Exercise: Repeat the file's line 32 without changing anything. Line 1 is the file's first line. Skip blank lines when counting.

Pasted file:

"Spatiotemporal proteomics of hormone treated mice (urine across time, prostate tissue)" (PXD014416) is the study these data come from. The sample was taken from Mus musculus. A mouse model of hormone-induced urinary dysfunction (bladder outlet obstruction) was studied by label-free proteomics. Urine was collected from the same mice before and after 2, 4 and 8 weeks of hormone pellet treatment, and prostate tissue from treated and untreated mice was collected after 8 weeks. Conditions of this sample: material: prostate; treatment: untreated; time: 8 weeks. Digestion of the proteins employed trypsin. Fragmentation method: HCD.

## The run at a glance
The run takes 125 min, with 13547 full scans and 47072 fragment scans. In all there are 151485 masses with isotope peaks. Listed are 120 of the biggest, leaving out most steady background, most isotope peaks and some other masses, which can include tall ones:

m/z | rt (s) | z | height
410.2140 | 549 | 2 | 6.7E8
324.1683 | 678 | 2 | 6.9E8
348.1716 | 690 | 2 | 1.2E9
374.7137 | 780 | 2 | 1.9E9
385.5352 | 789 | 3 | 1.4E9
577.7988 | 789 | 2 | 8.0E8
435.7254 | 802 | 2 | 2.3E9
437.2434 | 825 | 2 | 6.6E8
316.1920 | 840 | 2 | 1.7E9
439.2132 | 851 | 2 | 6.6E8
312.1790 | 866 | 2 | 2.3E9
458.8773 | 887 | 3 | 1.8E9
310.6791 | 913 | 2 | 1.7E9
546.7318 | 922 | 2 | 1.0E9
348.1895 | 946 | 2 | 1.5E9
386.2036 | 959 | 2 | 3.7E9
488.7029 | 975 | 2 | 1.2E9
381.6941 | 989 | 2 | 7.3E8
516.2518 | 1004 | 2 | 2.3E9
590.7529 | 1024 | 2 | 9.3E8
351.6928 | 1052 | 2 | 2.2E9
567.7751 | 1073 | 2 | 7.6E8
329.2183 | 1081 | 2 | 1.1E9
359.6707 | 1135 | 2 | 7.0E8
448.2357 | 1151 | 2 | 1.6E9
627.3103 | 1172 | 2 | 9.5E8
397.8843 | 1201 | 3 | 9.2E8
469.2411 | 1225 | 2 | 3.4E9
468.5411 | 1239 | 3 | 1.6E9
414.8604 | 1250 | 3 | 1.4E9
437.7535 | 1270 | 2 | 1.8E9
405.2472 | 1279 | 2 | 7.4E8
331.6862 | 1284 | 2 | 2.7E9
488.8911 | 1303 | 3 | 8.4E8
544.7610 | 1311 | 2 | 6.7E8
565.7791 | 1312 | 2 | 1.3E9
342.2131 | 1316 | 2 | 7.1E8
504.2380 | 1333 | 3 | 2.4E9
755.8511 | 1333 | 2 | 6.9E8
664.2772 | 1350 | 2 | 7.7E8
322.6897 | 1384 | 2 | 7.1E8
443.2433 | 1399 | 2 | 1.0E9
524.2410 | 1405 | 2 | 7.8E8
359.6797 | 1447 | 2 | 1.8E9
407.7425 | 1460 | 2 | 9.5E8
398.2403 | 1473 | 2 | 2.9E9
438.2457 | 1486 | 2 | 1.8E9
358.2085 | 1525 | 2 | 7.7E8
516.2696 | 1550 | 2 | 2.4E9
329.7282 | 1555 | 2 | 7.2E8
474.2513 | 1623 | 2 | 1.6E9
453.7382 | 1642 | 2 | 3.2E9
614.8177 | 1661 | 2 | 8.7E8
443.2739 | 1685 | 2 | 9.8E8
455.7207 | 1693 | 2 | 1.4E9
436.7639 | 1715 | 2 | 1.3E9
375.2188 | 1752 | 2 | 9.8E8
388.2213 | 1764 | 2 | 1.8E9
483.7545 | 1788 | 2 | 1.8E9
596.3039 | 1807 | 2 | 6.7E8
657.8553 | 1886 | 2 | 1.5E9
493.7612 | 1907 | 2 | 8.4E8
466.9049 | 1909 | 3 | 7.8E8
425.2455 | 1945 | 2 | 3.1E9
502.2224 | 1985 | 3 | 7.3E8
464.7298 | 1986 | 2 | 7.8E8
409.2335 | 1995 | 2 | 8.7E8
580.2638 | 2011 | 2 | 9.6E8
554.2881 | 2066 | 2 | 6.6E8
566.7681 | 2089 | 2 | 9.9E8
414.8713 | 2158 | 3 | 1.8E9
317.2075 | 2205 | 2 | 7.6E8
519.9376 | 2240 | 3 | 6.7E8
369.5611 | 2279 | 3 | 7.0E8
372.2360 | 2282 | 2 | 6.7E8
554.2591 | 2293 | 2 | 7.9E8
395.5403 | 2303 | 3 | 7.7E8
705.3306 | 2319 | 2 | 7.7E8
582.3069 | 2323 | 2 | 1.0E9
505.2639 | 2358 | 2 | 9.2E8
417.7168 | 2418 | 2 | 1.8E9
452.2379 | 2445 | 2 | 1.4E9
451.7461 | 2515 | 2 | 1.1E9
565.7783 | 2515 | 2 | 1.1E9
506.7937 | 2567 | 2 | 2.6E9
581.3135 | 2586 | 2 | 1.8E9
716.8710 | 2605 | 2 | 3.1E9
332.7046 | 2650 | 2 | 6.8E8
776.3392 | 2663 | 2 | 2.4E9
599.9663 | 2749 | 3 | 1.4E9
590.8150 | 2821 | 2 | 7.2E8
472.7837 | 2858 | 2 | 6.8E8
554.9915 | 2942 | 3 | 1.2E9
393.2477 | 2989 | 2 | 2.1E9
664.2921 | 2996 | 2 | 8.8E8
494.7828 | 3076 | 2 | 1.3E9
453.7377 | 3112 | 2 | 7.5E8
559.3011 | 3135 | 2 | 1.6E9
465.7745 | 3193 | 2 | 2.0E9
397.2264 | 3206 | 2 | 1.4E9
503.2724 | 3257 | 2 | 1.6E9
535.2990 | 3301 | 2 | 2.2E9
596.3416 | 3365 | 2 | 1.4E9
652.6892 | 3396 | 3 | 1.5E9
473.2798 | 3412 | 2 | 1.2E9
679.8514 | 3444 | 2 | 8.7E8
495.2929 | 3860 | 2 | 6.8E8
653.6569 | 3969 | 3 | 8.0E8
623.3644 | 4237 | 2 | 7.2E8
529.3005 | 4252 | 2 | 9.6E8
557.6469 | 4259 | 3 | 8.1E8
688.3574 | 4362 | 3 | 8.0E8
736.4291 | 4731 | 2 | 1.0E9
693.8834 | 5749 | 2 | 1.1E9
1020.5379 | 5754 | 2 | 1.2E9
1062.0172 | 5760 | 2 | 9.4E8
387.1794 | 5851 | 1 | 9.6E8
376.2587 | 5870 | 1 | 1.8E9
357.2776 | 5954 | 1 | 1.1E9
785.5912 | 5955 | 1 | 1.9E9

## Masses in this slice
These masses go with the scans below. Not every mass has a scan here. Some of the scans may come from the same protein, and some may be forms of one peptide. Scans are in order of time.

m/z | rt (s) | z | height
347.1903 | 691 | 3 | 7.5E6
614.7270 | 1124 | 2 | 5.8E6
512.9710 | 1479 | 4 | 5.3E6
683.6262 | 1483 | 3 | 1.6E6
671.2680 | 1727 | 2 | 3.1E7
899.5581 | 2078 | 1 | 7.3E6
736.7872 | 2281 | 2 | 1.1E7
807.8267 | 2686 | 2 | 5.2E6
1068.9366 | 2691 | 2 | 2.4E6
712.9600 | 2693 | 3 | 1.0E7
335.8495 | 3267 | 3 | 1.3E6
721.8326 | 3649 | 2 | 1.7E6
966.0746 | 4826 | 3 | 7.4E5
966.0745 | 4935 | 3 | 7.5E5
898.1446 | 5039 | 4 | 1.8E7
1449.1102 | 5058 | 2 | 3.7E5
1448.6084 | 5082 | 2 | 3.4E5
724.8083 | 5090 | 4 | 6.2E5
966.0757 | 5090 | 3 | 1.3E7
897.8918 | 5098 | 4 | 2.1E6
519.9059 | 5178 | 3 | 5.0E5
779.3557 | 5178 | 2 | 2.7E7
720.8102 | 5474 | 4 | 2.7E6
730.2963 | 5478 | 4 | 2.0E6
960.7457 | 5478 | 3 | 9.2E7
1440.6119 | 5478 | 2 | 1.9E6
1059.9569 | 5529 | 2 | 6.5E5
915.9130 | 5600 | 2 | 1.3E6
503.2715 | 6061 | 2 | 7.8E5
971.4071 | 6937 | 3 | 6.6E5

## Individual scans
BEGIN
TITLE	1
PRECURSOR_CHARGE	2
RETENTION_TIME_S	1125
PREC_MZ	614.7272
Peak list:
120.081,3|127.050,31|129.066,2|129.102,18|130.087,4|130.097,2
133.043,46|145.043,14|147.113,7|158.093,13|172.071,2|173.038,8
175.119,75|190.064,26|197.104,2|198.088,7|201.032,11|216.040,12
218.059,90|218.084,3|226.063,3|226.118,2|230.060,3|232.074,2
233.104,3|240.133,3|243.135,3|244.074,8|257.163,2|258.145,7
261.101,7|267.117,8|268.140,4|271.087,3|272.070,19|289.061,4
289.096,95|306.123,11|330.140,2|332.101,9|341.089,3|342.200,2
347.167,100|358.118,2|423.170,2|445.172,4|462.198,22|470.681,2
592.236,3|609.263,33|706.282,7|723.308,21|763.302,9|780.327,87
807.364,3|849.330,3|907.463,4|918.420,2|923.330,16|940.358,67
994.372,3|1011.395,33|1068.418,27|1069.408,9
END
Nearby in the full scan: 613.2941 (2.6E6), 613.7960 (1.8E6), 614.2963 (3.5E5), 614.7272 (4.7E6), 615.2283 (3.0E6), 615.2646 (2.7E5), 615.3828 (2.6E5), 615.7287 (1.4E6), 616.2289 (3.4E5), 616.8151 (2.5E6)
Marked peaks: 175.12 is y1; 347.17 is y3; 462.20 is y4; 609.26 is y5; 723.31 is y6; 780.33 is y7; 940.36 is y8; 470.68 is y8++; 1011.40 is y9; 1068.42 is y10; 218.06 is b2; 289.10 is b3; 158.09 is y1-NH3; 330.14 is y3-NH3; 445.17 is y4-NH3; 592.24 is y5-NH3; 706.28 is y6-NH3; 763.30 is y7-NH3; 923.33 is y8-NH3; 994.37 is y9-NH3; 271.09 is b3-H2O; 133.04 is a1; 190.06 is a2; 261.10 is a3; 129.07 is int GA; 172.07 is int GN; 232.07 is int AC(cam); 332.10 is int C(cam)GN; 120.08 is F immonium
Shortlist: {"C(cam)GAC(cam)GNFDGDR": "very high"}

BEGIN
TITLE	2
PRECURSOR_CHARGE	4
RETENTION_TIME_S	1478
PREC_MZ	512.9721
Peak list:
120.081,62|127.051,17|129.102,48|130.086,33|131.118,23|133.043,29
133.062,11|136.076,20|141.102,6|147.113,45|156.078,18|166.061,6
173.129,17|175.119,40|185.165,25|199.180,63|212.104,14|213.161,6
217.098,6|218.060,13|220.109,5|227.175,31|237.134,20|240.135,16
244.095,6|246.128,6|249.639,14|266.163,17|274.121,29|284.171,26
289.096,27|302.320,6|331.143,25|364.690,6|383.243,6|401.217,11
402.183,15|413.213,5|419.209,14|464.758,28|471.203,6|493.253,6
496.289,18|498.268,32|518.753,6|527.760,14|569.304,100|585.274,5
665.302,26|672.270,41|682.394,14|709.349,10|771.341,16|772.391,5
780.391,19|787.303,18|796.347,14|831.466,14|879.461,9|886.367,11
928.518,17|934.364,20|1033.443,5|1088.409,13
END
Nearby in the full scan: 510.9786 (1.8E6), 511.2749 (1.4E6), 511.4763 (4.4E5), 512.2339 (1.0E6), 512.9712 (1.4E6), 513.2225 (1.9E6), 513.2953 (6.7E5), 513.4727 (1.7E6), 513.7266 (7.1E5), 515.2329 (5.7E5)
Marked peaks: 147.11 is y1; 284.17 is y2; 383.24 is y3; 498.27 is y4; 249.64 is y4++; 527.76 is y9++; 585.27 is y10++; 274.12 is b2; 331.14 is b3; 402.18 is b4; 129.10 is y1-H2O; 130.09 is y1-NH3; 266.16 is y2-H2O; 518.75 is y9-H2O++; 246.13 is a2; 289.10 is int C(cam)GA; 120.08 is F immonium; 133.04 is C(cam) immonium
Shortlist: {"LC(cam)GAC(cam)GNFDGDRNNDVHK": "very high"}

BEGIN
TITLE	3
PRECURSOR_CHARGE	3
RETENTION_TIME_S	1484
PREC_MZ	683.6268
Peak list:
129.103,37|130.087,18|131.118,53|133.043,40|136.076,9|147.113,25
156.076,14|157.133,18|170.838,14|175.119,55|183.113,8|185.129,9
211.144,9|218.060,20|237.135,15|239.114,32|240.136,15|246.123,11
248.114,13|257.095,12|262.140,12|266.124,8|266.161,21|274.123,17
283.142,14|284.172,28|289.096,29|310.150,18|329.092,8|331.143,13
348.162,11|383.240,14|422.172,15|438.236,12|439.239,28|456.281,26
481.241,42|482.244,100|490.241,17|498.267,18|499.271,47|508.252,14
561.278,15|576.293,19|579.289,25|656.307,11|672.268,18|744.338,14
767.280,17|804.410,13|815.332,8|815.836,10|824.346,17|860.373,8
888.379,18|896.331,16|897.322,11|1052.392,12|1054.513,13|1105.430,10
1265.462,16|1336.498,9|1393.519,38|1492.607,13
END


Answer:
469.2411 | 1225 | 2 | 3.4E9